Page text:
Friday, July 15, 2022

Peaky Drivers

Peter has reached a number of milestones lately. Earlier this month, Peter officially graduated from high school. Next on his bucket list was getting his driver's license, which he proudly passed on his first try three days ago. Stay off the sidewalk, folks!

Peter was not the only one that was ecstatic. Angie and I were beyond thrilled to finally have a designated driver. Frankfurt, baby! Buckle up!

Both of those milestones played a role in today's main event - Peter's graduation ball. He and his friends had decided to wear suits like in Peaky Blinders, so Barbara took him to Frankfurt a few weeks ago to pick out a kick-ass three-piece suit and a Paddy cap. On his 18th birthday, we were already aware of this well-thought-out plan to dress up like late-19th century gangsters, so Angie I bought him a very nice silver Tissot pocket watch and chain, engraved with his initials on the outside and 'Carpe Diem' on the inside. Now all he needed was a kick-ass ride to really impress the ladies. How about a 1976 Porsche 914?

Yup, that'll work. 

We have had the 914 parked in a garage with the battery disconnected since late last year. Yesterday, we finally got it insured, although I think we might have inadvertently gotten a poor old lady fired. Est culpa uxor mea. 

Angie had called our old insurance company by mistake, who explained to her that an 'old-timer' car can only be insured if we already have a car insured with them. We agreed that we would switch our other car over and that problem was solved. Then Angie explained that she wanted to also add Peter so that he could drive it to his graduation ball, which turned out to not be a problem. That is, of course, until an hour later when her boss came back from lunch. I imagine the conversation going something like this:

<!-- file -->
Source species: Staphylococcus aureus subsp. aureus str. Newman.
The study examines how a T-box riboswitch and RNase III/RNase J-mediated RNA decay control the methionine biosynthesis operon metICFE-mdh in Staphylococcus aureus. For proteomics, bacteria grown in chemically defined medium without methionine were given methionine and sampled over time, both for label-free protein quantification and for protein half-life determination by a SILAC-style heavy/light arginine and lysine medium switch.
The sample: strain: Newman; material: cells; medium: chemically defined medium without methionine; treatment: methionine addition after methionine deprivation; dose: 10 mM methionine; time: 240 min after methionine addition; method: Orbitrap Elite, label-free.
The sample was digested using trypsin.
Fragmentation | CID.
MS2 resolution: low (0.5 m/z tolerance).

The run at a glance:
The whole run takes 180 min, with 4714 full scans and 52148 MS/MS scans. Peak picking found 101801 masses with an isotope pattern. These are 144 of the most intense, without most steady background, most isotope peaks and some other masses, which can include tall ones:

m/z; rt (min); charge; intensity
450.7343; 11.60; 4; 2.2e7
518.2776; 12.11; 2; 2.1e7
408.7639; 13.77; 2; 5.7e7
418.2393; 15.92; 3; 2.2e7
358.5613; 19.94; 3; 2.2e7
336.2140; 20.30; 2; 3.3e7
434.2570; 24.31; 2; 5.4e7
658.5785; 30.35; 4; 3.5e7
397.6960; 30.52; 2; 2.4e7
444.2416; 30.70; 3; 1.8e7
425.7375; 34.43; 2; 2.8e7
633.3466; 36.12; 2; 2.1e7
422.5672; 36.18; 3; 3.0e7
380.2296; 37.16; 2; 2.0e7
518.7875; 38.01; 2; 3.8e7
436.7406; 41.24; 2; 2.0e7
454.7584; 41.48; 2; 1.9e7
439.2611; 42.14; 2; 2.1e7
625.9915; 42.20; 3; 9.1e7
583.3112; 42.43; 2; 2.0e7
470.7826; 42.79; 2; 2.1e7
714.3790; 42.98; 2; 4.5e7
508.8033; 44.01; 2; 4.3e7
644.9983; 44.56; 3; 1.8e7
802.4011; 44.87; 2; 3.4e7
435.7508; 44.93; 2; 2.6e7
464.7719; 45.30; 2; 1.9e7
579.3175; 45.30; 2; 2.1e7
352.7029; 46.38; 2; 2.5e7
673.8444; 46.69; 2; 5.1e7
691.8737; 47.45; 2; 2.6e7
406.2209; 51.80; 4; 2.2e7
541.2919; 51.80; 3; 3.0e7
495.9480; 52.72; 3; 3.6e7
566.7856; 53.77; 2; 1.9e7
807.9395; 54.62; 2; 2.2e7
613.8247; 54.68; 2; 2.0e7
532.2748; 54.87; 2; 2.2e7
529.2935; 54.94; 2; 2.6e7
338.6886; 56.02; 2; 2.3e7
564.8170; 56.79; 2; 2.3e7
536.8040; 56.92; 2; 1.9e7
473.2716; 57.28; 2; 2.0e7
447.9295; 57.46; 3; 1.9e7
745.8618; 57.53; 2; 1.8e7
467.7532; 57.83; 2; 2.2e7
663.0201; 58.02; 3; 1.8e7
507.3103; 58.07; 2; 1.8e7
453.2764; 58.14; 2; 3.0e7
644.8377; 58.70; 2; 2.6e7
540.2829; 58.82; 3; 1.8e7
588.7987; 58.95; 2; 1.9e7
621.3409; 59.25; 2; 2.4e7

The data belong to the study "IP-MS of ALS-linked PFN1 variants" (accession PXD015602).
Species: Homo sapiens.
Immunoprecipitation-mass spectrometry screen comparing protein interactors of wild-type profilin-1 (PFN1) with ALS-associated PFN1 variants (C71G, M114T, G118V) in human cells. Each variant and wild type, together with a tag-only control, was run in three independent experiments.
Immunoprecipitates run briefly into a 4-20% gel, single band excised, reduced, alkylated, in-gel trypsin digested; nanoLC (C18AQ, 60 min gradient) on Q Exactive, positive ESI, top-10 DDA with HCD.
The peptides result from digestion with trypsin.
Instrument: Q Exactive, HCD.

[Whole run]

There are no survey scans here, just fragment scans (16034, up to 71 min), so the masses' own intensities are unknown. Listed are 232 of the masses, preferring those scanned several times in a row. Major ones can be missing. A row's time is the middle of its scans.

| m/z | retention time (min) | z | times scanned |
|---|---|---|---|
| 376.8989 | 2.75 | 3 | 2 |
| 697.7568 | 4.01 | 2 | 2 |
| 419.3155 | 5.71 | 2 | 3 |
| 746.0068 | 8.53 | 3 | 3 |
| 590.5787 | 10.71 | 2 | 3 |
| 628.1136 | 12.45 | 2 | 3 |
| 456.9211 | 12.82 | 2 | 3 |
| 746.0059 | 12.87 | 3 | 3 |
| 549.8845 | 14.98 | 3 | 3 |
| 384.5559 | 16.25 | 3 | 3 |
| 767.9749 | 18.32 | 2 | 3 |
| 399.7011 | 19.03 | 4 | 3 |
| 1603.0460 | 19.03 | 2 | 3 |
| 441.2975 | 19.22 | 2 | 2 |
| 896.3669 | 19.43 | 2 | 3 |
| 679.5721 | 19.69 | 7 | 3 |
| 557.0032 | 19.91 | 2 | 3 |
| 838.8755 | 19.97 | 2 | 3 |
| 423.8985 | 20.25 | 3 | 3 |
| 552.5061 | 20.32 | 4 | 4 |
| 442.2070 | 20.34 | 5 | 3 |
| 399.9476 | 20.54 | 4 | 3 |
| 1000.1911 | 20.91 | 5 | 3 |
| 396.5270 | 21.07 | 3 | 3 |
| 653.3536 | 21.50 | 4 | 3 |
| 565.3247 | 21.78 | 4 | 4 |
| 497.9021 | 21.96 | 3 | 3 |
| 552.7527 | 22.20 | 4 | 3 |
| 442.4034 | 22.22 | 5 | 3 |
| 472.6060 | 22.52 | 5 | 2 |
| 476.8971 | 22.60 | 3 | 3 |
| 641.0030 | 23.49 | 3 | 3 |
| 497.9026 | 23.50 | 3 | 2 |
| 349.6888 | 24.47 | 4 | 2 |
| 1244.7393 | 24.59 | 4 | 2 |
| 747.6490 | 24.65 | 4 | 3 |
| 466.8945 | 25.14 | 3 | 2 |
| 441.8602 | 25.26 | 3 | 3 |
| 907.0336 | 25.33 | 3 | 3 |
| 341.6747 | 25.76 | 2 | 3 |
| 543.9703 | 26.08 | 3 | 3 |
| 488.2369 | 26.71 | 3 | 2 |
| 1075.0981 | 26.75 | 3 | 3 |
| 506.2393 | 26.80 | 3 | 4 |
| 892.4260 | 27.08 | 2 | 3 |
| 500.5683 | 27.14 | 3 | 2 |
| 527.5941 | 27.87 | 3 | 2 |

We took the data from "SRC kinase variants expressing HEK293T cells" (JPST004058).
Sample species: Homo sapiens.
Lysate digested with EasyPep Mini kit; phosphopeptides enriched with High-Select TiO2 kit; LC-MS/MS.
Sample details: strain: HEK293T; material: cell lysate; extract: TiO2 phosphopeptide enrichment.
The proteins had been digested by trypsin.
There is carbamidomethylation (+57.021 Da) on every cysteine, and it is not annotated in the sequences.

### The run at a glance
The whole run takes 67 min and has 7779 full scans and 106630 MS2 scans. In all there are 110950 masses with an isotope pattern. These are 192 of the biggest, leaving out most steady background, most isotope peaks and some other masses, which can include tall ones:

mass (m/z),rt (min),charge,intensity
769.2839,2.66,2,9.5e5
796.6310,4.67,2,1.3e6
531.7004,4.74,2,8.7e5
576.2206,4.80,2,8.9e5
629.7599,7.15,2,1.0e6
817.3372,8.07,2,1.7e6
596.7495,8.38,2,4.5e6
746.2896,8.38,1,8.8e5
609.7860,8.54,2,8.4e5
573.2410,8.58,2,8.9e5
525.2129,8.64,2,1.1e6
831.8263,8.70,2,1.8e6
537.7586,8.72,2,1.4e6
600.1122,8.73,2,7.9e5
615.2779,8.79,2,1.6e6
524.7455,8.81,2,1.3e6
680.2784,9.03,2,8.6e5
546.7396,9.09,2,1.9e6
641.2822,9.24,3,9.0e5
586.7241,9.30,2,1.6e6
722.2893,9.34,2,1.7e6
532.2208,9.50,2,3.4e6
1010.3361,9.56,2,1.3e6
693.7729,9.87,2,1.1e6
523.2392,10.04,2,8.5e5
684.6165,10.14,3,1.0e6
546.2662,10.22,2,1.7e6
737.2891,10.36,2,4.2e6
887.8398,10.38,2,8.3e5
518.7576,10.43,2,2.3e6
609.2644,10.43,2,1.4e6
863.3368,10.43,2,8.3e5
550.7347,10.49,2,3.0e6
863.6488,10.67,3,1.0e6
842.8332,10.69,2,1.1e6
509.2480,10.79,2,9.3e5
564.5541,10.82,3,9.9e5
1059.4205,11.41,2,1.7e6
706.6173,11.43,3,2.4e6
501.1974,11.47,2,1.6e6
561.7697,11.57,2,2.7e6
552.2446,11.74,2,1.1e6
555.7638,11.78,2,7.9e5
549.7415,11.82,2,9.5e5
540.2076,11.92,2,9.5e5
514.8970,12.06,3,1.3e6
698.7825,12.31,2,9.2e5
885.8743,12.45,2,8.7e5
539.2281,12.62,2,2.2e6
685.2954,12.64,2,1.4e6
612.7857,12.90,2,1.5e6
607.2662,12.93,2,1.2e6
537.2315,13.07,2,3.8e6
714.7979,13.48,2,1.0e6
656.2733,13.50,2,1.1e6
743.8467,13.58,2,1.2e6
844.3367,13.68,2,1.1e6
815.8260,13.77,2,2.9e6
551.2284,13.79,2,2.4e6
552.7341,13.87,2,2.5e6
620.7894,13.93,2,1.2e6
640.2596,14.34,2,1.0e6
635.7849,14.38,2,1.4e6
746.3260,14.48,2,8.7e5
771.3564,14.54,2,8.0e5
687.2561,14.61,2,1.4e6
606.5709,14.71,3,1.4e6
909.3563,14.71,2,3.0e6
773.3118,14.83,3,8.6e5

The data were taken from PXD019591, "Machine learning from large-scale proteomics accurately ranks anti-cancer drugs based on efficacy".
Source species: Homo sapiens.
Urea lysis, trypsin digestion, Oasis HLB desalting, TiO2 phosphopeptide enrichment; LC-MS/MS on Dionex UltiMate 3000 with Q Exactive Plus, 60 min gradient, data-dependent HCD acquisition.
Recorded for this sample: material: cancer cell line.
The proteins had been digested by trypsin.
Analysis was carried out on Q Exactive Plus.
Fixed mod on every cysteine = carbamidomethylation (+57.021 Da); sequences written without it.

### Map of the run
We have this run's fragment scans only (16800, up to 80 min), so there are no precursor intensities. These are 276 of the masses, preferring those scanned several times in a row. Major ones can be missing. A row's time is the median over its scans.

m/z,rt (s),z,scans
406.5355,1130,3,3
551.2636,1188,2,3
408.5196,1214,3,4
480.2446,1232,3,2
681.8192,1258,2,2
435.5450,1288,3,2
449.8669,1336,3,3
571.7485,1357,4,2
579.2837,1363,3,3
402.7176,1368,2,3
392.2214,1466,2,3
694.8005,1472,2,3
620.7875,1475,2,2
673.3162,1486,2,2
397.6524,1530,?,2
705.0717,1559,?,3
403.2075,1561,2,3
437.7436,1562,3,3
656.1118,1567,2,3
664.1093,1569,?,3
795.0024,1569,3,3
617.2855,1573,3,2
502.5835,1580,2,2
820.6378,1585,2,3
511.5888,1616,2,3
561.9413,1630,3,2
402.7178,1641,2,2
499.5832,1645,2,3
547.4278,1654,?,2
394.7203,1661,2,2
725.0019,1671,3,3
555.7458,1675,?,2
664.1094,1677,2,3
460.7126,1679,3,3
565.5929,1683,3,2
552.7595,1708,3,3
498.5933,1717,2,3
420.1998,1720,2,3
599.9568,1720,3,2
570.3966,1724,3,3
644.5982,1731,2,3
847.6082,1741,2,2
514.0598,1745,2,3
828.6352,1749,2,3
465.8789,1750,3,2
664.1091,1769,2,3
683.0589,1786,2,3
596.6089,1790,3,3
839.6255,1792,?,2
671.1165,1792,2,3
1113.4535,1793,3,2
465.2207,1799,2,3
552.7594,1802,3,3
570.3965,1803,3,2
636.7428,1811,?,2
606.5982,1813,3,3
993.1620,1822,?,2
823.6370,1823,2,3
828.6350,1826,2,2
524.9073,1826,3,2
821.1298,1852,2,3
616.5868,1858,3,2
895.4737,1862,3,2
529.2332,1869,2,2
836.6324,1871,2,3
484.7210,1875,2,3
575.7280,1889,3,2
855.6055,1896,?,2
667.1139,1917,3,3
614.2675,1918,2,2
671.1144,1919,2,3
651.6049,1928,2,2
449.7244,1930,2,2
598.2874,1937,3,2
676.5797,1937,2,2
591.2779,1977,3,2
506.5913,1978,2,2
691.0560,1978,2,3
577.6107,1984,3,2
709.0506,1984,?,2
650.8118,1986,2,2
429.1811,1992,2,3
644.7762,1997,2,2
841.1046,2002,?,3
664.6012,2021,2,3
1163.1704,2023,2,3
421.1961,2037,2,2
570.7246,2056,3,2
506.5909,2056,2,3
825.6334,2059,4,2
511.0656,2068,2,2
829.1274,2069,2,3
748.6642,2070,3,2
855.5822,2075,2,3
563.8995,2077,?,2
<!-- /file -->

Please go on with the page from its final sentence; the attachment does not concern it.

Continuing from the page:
'You did WHAT??!! He's had his license for THREE days and you thought it would be beyond brilliant to insure an 18-year-old kid for a Porsche 914?? Please tell me that you have not already sent them a written offer.'

'Yeah, funny thing, that.'

Not so funny was the man calling us to try and get out of it. Nice try, mister. As much as we enjoy listening to you back-pedal, I think we'll accept the nice lady's initial offer.  

To distract my guilty conscience, I went to the garage to put the plates on. To mount the back plate, I had to move the car up a little. I was relieved when the engine fired up on the first try. I had never driven the 914, and I immediately noticed that you need to really release the clutch a lot while pushing hard on the gas. It was a bit awkward, so I suggested to Peter that maybe we go for a practice drive before his graduation ball so that he does not stall out five times in the parking lot in front of his friends. He agreed. 

Peter got in the car and fired up the engine. He was literally shaking with glee. 

Mr. Safety immediately noticed that there was no side mirror on the passenger side and that the driver side mirror cannot be adjusted. Apparently, in 1976, you were either the right size for a Porsche or you were not. Peter was. 

After a brief and rather shaky start, Peter quickly got the hang of it. I was quite impressed. I was also  quietly relieved that the federal law requiring new cars to be equipped with seatbelts came into effect in 1968. You're doing great, son!